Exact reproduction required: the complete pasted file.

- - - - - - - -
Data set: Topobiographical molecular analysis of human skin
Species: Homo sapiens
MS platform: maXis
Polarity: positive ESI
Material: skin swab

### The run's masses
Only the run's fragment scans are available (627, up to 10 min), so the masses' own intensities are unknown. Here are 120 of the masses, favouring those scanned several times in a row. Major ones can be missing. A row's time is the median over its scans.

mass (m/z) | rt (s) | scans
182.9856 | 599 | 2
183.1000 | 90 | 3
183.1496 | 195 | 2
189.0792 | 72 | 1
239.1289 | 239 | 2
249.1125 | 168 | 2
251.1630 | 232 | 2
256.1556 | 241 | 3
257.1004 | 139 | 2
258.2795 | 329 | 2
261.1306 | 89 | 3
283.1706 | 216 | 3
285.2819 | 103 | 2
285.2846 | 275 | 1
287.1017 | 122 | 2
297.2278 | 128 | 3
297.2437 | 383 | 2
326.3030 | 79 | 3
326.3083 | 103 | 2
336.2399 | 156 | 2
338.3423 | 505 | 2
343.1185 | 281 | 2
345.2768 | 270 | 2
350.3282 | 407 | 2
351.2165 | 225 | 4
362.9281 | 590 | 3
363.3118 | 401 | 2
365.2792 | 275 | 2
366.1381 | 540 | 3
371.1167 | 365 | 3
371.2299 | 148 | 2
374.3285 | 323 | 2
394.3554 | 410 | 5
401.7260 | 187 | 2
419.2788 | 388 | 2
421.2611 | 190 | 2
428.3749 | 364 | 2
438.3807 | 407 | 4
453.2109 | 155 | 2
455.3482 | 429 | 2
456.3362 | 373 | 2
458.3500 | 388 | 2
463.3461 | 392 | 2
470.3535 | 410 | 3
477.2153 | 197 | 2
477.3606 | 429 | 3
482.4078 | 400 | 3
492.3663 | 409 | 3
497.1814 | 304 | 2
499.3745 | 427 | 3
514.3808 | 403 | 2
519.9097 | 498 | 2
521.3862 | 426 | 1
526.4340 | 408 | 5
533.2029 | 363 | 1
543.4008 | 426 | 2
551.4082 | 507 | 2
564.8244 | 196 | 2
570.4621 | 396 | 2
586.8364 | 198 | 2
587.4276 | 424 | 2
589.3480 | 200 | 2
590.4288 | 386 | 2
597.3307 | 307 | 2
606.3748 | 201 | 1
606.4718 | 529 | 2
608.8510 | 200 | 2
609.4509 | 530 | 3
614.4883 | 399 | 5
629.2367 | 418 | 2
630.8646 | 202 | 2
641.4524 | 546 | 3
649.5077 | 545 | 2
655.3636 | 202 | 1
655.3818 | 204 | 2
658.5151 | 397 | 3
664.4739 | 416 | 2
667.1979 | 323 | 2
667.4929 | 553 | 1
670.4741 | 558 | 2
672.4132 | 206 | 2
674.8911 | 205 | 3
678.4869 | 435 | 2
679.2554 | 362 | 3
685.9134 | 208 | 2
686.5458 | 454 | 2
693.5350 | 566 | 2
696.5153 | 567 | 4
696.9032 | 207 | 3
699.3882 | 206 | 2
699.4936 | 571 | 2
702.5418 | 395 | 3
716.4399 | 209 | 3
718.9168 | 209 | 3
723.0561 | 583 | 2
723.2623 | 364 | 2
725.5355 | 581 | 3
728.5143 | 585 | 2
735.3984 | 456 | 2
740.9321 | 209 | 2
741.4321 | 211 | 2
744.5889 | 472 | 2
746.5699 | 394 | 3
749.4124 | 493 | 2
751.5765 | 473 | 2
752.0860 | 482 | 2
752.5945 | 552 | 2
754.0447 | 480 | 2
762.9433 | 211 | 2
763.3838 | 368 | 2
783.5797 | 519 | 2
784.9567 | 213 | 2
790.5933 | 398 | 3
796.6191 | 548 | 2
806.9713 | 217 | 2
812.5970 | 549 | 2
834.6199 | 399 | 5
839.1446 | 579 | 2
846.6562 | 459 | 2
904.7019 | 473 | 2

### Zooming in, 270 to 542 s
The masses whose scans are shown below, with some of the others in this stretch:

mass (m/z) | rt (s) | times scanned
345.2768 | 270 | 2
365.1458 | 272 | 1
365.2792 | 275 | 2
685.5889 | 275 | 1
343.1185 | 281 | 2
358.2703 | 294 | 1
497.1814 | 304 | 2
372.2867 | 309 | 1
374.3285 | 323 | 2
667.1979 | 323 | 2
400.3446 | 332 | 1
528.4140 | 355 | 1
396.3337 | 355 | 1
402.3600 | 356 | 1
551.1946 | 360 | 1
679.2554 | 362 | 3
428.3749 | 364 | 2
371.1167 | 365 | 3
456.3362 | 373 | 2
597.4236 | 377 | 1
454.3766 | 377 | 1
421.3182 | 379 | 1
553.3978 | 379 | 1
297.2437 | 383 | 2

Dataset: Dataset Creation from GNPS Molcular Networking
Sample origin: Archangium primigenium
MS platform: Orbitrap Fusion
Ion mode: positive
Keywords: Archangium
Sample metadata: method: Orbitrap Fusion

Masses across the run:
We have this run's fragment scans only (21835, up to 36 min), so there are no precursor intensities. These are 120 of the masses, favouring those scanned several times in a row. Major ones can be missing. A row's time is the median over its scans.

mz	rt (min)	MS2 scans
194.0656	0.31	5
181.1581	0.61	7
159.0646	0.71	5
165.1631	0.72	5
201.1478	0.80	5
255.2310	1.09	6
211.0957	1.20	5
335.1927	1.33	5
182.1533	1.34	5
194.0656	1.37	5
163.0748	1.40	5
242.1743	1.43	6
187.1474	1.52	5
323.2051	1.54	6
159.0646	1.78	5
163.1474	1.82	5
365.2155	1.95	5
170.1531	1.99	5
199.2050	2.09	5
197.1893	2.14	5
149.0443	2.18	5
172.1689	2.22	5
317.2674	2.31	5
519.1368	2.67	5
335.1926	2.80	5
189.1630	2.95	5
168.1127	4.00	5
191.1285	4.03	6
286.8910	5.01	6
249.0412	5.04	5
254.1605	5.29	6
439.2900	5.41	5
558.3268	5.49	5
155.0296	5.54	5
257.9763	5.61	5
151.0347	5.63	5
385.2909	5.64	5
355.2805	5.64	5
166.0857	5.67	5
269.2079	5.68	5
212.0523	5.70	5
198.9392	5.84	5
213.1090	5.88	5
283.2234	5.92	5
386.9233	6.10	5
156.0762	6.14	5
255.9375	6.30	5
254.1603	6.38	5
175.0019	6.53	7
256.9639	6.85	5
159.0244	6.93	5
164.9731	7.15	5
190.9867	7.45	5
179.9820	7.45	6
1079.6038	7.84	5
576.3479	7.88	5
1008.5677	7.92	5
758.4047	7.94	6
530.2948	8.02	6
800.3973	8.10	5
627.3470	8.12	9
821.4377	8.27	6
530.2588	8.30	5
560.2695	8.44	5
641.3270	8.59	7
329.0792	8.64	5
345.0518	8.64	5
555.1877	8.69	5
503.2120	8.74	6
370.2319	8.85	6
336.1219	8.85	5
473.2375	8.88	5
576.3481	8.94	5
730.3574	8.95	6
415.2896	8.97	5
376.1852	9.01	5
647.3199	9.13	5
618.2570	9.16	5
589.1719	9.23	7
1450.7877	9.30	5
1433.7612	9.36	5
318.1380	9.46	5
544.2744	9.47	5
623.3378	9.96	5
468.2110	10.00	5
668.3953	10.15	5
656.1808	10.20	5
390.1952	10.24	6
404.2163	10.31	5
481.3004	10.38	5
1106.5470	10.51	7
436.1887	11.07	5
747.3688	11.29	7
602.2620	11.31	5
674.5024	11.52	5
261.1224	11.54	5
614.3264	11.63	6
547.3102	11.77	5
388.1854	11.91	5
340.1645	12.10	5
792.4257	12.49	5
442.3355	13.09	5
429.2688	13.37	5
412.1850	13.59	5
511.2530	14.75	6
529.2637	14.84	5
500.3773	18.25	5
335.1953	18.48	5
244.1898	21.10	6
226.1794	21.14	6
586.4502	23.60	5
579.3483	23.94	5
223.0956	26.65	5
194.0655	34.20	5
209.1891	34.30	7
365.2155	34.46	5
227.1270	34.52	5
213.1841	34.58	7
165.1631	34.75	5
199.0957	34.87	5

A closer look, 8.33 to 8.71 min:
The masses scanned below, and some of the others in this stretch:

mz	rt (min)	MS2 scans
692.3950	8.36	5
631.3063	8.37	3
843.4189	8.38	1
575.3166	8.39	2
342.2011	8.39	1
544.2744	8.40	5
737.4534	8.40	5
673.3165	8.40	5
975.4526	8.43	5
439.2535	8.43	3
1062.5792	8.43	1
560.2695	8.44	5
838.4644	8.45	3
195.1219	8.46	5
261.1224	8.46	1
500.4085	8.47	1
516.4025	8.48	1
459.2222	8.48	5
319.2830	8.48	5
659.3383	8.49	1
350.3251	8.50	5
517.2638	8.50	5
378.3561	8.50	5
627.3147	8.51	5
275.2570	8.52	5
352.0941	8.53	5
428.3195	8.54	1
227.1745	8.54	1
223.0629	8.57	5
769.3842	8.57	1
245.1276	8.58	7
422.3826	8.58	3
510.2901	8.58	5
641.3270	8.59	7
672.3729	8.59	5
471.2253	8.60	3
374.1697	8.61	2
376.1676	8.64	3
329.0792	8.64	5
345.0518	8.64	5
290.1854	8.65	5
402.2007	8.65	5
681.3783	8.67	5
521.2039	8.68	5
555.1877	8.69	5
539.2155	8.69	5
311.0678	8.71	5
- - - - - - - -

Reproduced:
Data set: Topobiographical molecular analysis of human skin
Species: Homo sapiens
MS platform: maXis
Polarity: positive ESI
Material: skin swab

### The run's masses
Only the run's fragment scans are available (627, up to 10 min), so the masses' own intensities are unknown. Here are 120 of the masses, favouring those scanned several times in a row. Major ones can be missing. A row's time is the median over its scans.

mass (m/z) | rt (s) | scans
182.9856 | 599 | 2
183.1000 | 90 | 3
183.1496 | 195 | 2
189.0792 | 72 | 1
239.1289 | 239 | 2
249.1125 | 168 | 2
251.1630 | 232 | 2
256.1556 | 241 | 3
257.1004 | 139 | 2
258.2795 | 329 | 2
261.1306 | 89 | 3
283.1706 | 216 | 3
285.2819 | 103 | 2
285.2846 | 275 | 1
287.1017 | 122 | 2
297.2278 | 128 | 3
297.2437 | 383 | 2
326.3030 | 79 | 3
326.3083 | 103 | 2
336.2399 | 156 | 2
338.3423 | 505 | 2
343.1185 | 281 | 2
345.2768 | 270 | 2
350.3282 | 407 | 2
351.2165 | 225 | 4
362.9281 | 590 | 3
363.3118 | 401 | 2
365.2792 | 275 | 2
366.1381 | 540 | 3
371.1167 | 365 | 3
371.2299 | 148 | 2
374.3285 | 323 | 2
394.3554 | 410 | 5
401.7260 | 187 | 2
419.2788 | 388 | 2
421.2611 | 190 | 2
428.3749 | 364 | 2
438.3807 | 407 | 4
453.2109 | 155 | 2
455.3482 | 429 | 2
456.3362 | 373 | 2
458.3500 | 388 | 2
463.3461 | 392 | 2
470.3535 | 410 | 3
477.2153 | 197 | 2
477.3606 | 429 | 3
482.4078 | 400 | 3
492.3663 | 409 | 3
497.1814 | 304 | 2
499.3745 | 427 | 3
514.3808 | 403 | 2
519.9097 | 498 | 2
521.3862 | 426 | 1
526.4340 | 408 | 5
533.2029 | 363 | 1
543.4008 | 426 | 2
551.4082 | 507 | 2
564.8244 | 196 | 2
570.4621 | 396 | 2
586.8364 | 198 | 2
587.4276 | 424 | 2
589.3480 | 200 | 2
590.4288 | 386 | 2
597.3307 | 307 | 2
606.3748 | 201 | 1
606.4718 | 529 | 2
608.8510 | 200 | 2
609.4509 | 530 | 3
614.4883 | 399 | 5
629.2367 | 418 | 2
630.8646 | 202 | 2
641.4524 | 546 | 3
649.5077 | 545 | 2
655.3636 | 202 | 1
655.3818 | 204 | 2
658.5151 | 397 | 3
664.4739 | 416 | 2
667.1979 | 323 | 2
667.4929 | 553 | 1
670.4741 | 558 | 2
672.4132 | 206 | 2
674.8911 | 205 | 3
678.4869 | 435 | 2
679.2554 | 362 | 3
685.9134 | 208 | 2
686.5458 | 454 | 2
693.5350 | 566 | 2
696.5153 | 567 | 4
696.9032 | 207 | 3
699.3882 | 206 | 2
699.4936 | 571 | 2
702.5418 | 395 | 3
716.4399 | 209 | 3
718.9168 | 209 | 3
723.0561 | 583 | 2
723.2623 | 364 | 2
725.5355 | 581 | 3
728.5143 | 585 | 2
735.3984 | 456 | 2
740.9321 | 209 | 2
741.4321 | 211 | 2
744.5889 | 472 | 2
746.5699 | 394 | 3
749.4124 | 493 | 2
751.5765 | 473 | 2
752.0860 | 482 | 2
752.5945 | 552 | 2
754.0447 | 480 | 2
762.9433 | 211 | 2
763.3838 | 368 | 2
783.5797 | 519 | 2
784.9567 | 213 | 2
790.5933 | 398 | 3
796.6191 | 548 | 2
806.9713 | 217 | 2
812.5970 | 549 | 2
834.6199 | 399 | 5
839.1446 | 579 | 2
846.6562 | 459 | 2
904.7019 | 473 | 2

### Zooming in, 270 to 542 s
The masses whose scans are shown below, with some of the others in this stretch:

mass (m/z) | rt (s) | times scanned
345.2768 | 270 | 2
365.1458 | 272 | 1
365.2792 | 275 | 2
685.5889 | 275 | 1
343.1185 | 281 | 2
358.2703 | 294 | 1
497.1814 | 304 | 2
372.2867 | 309 | 1
374.3285 | 323 | 2
667.1979 | 323 | 2
400.3446 | 332 | 1
528.4140 | 355 | 1
396.3337 | 355 | 1
402.3600 | 356 | 1
551.1946 | 360 | 1
679.2554 | 362 | 3
428.3749 | 364 | 2
371.1167 | 365 | 3
456.3362 | 373 | 2
597.4236 | 377 | 1
454.3766 | 377 | 1
421.3182 | 379 | 1
553.3978 | 379 | 1
297.2437 | 383 | 2

Dataset: Dataset Creation from GNPS Molcular Networking
Sample origin: Archangium primigenium
MS platform: Orbitrap Fusion
Ion mode: positive
Keywords: Archangium
Sample metadata: method: Orbitrap Fusion

Masses across the run:
We have this run's fragment scans only (21835, up to 36 min), so there are no precursor intensities. These are 120 of the masses, favouring those scanned several times in a row. Major ones can be missing. A row's time is the median over its scans.

mz	rt (min)	MS2 scans
194.0656	0.31	5
181.1581	0.61	7
159.0646	0.71	5
165.1631	0.72	5
201.1478	0.80	5
255.2310	1.09	6
211.0957	1.20	5
335.1927	1.33	5
182.1533	1.34	5
194.0656	1.37	5
163.0748	1.40	5
242.1743	1.43	6
187.1474	1.52	5
323.2051	1.54	6
159.0646	1.78	5
163.1474	1.82	5
365.2155	1.95	5
170.1531	1.99	5
199.2050	2.09	5
197.1893	2.14	5
149.0443	2.18	5
172.1689	2.22	5
317.2674	2.31	5
519.1368	2.67	5
335.1926	2.80	5
189.1630	2.95	5
168.1127	4.00	5
191.1285	4.03	6
286.8910	5.01	6
249.0412	5.04	5
254.1605	5.29	6
439.2900	5.41	5
558.3268	5.49	5
155.0296	5.54	5
257.9763	5.61	5
151.0347	5.63	5
385.2909	5.64	5
355.2805	5.64	5
166.0857	5.67	5
269.2079	5.68	5
212.0523	5.70	5
198.9392	5.84	5
213.1090	5.88	5
283.2234	5.92	5
386.9233	6.10	5
156.0762	6.14	5
255.9375	6.30	5
254.1603	6.38	5
175.0019	6.53	7
256.9639	6.85	5
159.0244	6.93	5
164.9731	7.15	5
190.9867	7.45	5
179.9820	7.45	6
1079.6038	7.84	5
576.3479	7.88	5
1008.5677	7.92	5
758.4047	7.94	6
530.2948	8.02	6
800.3973	8.10	5
627.3470	8.12	9
821.4377	8.27	6
530.2588	8.30	5
560.2695	8.44	5
641.3270	8.59	7
329.0792	8.64	5
345.0518	8.64	5
555.1877	8.69	5
503.2120	8.74	6
370.2319	8.85	6
336.1219	8.85	5
473.2375	8.88	5
576.3481	8.94	5
730.3574	8.95	6
415.2896	8.97	5
376.1852	9.01	5
647.3199	9.13	5
618.2570	9.16	5
589.1719	9.23	7
1450.7877	9.30	5
1433.7612	9.36	5
318.1380	9.46	5
544.2744	9.47	5
623.3378	9.96	5
468.2110	10.00	5
668.3953	10.15	5
656.1808	10.20	5
390.1952	10.24	6
404.2163	10.31	5
481.3004	10.38	5
1106.5470	10.51	7
436.1887	11.07	5
747.3688	11.29	7
602.2620	11.31	5
674.5024	11.52	5
261.1224	11.54	5
614.3264	11.63	6
547.3102	11.77	5
388.1854	11.91	5
340.1645	12.10	5
792.4257	12.49	5
442.3355	13.09	5
429.2688	13.37	5
412.1850	13.59	5
511.2530	14.75	6
529.2637	14.84	5
500.3773	18.25	5
335.1953	18.48	5
244.1898	21.10	6
226.1794	21.14	6
586.4502	23.60	5
579.3483	23.94	5
223.0956	26.65	5
194.0655	34.20	5
209.1891	34.30	7
365.2155	34.46	5
227.1270	34.52	5
213.1841	34.58	7
165.1631	34.75	5
199.0957	34.87	5

A closer look, 8.33 to 8.71 min:
The masses scanned below, and some of the others in this stretch:

mz	rt (min)	MS2 scans
692.3950	8.36	5
631.3063	8.37	3
843.4189	8.38	1
575.3166	8.39	2
342.2011	8.39	1
544.2744	8.40	5
737.4534	8.40	5
673.3165	8.40	5
975.4526	8.43	5
439.2535	8.43	3
1062.5792	8.43	1
560.2695	8.44	5
838.4644	8.45	3
195.1219	8.46	5
261.1224	8.46	1
500.4085	8.47	1
516.4025	8.48	1
459.2222	8.48	5
319.2830	8.48	5
659.3383	8.49	1
350.3251	8.50	5
517.2638	8.50	5
378.3561	8.50	5
627.3147	8.51	5
275.2570	8.52	5
352.0941	8.53	5
428.3195	8.54	1
227.1745	8.54	1
223.0629	8.57	5
769.3842	8.57	1
245.1276	8.58	7
422.3826	8.58	3
510.2901	8.58	5
641.3270	8.59	7
672.3729	8.59	5
471.2253	8.60	3
374.1697	8.61	2
376.1676	8.64	3
329.0792	8.64	5
345.0518	8.64	5
290.1854	8.65	5
402.2007	8.65	5
681.3783	8.67	5
521.2039	8.68	5
555.1877	8.69	5
539.2155	8.69	5
311.0678	8.71	5